Recap: 2017 HHI Southeast Biking Symposium

The Southeast Biking Symposium took place in Hilton Head Island, SC, last March 2017, and it was amazing!  It was presented by the Hilton Head Island-Bluffton Chamber of Commerce, and sponsored by Toole Design, Coligny Plaza, Town of Hilton Head Island, Palmetto Dunes Property Owners Association, ALTA Planning + Design and others! 

This post may be far past due, but there’s no time like the present when you’re busy changing the state transportation paradigm, as we have been.  Nonetheless, this statewide event was very significant, especially the takeaways gained by the over 100 participating bicycle advocacy leaders from around our region!

Here’s a snapshot of key speakers and takeaways:

Christian Vande Velde delivers his keynote address.

Christian Vande Velde delivered the keynote.  An international phenomenon in the sport of cycling, Christian rode professionally from 1998 to 2013.  He competed for the U.S. Postal Service with Lance Armstrong, and he is the son of United States Bicycling Hall of Fame inductee John Vande Velde.  The bike has been part of this guy’s entire life, and he thinks South Carolina, especially Greenville where he chose to live, is an emerging bicycling mecca.  Even a known international star, as he is, he relayed the necessary growth he endured during the sport’s trials and tribulations, and by the end of this event one couldn’t help realize this guy never let go of his love for cycling.  Our next keynote was Andy Clarke, another nationally known leader in all things bike, but this time in advocacy.  Andy is the former Executive Director of the League of American Bicyclists, and now the Director of Strategy for Toole Design, a highly respected multimodal (bike/ped) planning consulting firm with Boston HQ.

Andy Clarke, Director of Strategy for Toole Design, listens to Darrin Shoemaker, traffic engineer in Hilton Head Island, discusses local challenges.

One of the best sessions I’ve seen occurred on the final day:  an open forum, round robin of best practice sharing.  Moderated, this potentially unwieldy session kept a laser focus and resulted in a huge opportunity to hear amazing stories that often don’t emerge in typical conference session formats.  The following is what rose to the surface:  the top 4 Best Practices in programs and strategies for bike advocates, in the southeast in modern memory.

  1. Charleston Moves successfully campaigned for the dedicated, protected bike/ped on the Ravanel Bridge.  Their technique was entirely unique, in addition to challenging, given they were charged with changing the state transportation agency’s mind.  Charleston Moves waged a public campaign on assumption.  They paid to publish a full page ad in the Post & Courier specifically thanking SCDOT for agreeing to insert the dedicated path beside the multiple lanes for motorists.  SCDOT had not done that yet.  But soon after this ad, they acquiesced, and perhaps only because Charleston Moves successfully commandeered public opinion by its sneaky, yet positive PR campaign.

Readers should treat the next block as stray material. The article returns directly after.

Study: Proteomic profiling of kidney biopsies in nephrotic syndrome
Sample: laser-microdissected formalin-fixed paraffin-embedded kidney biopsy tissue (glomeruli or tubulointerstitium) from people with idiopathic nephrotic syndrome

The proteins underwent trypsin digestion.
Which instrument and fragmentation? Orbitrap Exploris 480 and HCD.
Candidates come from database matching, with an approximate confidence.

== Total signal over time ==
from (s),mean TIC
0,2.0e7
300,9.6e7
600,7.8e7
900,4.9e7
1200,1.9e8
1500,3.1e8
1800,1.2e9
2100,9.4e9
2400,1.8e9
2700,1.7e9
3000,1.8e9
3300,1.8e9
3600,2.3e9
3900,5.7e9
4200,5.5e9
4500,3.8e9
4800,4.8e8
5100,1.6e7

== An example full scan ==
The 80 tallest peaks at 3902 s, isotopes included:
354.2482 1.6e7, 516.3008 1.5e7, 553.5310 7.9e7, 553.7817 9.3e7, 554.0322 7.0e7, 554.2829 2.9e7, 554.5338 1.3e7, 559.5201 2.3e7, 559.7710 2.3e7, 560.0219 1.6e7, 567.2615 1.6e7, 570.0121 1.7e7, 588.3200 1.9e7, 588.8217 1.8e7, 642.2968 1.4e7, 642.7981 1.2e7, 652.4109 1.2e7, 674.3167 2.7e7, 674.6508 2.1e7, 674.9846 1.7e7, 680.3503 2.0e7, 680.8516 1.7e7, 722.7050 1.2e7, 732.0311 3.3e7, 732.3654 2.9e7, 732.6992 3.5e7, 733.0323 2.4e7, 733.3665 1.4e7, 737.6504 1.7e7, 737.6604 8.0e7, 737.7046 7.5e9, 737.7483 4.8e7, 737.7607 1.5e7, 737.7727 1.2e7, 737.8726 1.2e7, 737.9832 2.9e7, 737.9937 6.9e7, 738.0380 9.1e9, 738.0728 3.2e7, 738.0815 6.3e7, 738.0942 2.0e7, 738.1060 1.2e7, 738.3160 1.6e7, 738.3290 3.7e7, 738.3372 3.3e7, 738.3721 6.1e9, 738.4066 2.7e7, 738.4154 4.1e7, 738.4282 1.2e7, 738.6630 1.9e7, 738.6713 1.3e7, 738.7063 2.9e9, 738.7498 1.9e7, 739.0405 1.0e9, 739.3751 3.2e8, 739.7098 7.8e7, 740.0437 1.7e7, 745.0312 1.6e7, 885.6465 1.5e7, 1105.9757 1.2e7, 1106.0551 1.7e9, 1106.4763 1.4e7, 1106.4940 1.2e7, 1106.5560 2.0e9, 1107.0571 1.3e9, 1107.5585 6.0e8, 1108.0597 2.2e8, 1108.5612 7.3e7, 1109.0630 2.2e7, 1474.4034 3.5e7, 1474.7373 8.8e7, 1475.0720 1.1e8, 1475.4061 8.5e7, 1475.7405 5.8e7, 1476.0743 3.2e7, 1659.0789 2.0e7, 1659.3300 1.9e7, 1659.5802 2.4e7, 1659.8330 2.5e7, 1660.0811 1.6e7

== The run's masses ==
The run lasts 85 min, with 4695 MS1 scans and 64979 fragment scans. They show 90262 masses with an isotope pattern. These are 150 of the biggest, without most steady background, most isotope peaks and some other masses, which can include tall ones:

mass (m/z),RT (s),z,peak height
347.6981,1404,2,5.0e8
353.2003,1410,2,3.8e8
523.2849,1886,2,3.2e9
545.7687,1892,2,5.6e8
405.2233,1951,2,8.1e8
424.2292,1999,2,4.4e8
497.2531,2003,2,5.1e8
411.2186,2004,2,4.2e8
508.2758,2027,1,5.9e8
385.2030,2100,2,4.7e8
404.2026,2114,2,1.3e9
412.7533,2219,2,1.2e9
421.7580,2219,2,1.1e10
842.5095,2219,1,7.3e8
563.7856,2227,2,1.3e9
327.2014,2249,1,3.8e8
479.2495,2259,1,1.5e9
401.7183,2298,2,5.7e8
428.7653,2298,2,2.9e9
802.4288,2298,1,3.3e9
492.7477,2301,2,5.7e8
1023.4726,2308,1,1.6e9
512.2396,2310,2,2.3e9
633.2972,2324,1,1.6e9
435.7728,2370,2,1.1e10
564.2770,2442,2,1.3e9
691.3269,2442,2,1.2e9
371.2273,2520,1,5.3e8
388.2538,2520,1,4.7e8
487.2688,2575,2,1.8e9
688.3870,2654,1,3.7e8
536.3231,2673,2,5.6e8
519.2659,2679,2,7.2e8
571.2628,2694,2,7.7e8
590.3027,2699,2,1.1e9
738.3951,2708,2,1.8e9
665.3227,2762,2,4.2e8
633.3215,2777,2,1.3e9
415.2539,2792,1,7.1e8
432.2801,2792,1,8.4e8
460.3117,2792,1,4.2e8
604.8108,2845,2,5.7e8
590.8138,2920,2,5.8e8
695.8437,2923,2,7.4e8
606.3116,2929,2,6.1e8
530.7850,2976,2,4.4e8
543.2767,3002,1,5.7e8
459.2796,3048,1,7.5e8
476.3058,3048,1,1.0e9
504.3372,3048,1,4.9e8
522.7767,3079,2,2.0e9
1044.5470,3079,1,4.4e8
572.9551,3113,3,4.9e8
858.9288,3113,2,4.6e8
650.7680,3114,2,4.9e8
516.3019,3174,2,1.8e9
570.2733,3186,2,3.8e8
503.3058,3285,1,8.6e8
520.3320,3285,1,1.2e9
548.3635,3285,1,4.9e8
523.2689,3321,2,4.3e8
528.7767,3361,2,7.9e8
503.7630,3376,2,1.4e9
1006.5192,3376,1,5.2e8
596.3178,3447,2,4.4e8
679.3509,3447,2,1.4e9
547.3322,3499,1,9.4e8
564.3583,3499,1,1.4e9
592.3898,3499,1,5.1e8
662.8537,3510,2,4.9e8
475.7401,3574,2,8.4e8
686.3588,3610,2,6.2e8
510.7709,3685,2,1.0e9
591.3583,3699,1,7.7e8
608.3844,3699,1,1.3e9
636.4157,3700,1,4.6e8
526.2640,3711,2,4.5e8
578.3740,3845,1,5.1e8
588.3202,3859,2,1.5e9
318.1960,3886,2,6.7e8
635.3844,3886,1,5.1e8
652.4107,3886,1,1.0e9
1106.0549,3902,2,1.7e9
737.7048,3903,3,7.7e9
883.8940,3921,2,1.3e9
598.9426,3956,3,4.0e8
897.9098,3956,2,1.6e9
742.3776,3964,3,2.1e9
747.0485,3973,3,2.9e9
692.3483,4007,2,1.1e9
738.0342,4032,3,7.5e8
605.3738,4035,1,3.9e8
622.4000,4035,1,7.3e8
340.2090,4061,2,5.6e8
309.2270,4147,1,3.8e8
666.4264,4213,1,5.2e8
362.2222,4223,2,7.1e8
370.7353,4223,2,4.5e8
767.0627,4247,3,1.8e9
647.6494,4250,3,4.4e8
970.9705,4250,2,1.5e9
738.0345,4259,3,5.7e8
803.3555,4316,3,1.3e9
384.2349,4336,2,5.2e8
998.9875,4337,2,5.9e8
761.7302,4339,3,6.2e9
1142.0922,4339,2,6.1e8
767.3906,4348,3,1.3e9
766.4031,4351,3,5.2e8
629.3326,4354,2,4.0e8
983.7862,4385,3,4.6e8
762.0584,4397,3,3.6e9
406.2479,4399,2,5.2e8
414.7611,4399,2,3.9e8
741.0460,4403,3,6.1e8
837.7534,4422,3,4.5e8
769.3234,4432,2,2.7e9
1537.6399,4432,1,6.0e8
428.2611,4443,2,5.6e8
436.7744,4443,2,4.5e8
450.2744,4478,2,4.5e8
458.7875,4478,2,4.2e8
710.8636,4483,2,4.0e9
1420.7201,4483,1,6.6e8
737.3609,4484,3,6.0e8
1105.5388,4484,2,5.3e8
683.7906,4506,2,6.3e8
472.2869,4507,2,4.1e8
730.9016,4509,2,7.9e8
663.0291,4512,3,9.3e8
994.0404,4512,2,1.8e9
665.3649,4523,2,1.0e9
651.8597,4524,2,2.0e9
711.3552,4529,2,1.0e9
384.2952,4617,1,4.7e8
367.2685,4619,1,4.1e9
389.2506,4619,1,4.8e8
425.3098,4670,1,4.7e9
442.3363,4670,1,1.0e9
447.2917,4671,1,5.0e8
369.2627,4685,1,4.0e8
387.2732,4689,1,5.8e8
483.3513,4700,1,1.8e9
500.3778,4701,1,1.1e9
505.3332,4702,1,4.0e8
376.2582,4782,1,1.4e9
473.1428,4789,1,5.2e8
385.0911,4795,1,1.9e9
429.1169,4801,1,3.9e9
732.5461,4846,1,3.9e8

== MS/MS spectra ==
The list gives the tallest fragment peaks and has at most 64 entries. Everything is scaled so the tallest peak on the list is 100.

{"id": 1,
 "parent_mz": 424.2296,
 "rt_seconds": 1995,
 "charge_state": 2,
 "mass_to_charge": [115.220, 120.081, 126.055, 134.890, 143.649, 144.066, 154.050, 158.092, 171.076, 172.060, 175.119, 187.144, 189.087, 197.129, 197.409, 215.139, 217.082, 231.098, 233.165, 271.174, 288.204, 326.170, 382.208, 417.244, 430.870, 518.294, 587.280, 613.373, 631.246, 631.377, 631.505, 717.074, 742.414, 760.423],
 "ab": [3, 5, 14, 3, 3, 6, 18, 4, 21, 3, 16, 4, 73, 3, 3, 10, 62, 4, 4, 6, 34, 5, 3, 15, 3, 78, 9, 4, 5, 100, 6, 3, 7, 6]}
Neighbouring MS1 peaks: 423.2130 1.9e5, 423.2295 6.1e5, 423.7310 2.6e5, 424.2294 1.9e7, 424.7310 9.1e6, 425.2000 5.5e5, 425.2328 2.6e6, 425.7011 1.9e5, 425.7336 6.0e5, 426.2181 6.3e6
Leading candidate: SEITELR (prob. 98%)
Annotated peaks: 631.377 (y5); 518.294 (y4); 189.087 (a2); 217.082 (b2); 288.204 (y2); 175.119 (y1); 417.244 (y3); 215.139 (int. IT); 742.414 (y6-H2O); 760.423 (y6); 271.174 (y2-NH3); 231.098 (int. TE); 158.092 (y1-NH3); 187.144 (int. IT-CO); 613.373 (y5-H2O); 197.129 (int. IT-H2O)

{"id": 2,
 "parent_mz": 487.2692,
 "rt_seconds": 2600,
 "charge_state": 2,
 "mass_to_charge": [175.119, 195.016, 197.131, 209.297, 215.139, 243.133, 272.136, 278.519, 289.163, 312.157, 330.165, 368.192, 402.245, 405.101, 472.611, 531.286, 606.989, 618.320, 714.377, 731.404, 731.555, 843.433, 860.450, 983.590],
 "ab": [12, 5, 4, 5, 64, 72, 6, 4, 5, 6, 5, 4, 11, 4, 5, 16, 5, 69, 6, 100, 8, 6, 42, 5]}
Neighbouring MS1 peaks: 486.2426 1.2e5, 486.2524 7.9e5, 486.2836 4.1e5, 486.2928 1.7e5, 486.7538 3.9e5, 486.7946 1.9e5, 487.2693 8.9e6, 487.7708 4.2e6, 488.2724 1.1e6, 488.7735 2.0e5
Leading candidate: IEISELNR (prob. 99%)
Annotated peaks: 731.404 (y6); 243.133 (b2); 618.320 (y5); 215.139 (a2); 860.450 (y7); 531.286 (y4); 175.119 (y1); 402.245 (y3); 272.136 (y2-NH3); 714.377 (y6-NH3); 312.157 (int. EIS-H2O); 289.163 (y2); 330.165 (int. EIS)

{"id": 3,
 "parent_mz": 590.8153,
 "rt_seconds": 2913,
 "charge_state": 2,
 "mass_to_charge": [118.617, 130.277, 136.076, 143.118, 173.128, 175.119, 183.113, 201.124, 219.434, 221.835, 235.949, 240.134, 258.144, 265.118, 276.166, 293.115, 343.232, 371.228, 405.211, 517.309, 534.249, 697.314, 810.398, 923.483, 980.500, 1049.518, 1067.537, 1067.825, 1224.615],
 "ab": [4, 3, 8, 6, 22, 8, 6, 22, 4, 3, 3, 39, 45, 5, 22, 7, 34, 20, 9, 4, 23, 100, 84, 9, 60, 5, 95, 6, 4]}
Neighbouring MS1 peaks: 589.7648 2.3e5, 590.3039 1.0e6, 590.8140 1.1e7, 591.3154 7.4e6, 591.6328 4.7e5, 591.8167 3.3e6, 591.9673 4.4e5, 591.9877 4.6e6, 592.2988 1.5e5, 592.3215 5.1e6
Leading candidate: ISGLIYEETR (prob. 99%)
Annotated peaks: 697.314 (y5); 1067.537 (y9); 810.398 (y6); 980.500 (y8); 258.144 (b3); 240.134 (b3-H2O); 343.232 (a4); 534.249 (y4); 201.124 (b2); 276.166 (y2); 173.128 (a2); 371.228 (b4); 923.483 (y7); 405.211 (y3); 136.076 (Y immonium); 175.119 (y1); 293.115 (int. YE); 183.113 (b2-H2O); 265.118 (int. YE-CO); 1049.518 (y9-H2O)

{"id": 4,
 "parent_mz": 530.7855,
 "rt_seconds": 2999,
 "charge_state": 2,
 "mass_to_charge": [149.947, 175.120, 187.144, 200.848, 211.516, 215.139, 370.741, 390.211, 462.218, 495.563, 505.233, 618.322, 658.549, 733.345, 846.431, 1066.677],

2. Bike Summits:  this group was adamant about the need to continue sharing information about what works, and what does not.  Decided what that the state, and region, needed to continue state bike summits, so no municipality is in the dark about best practices in advocacy and planning for biking and walking.
  3. Weston, Florida planning:  a few advocates relayed an amazing project in this town that held a laser focus to improved infrastructure.  Not in bits and pieces, but this town focused on two elements that led to palpable success:  convenience and connectivity.  Because bike and walk facilities were strategically planned to be convenient with adequate infrastructure, and connected with few unattached pathways, this town saw proven success.
  4. Get There Asheville, a candidate transportation forum:  This candidate forum was hosted by Asheville on Bikes, and successfully yielded one of the highest turnouts for any candidate forum in Asheville’s modern history.  The forum was jeopardy style, and candidates picked from a symbol filled grid with 20 symbols representing topics, and the moderator then asked them a question at random chosen from that symbol or topic.

The success of the event, by no small measure, was due to tireless volunteer and professional efforts by Hilton Head’s leading bike enthusiasts:  Frank Babel, Rich Sandquist, Linda Warnock, Darrin Shoemaker, Heather Rath, and many others.

The volunteers of Hilton Head Island, who made this event possible. In addition to a few others.

Save the date for next year’s follow up event. 



Posted in

Amy Johnson Ely

Comments are closed.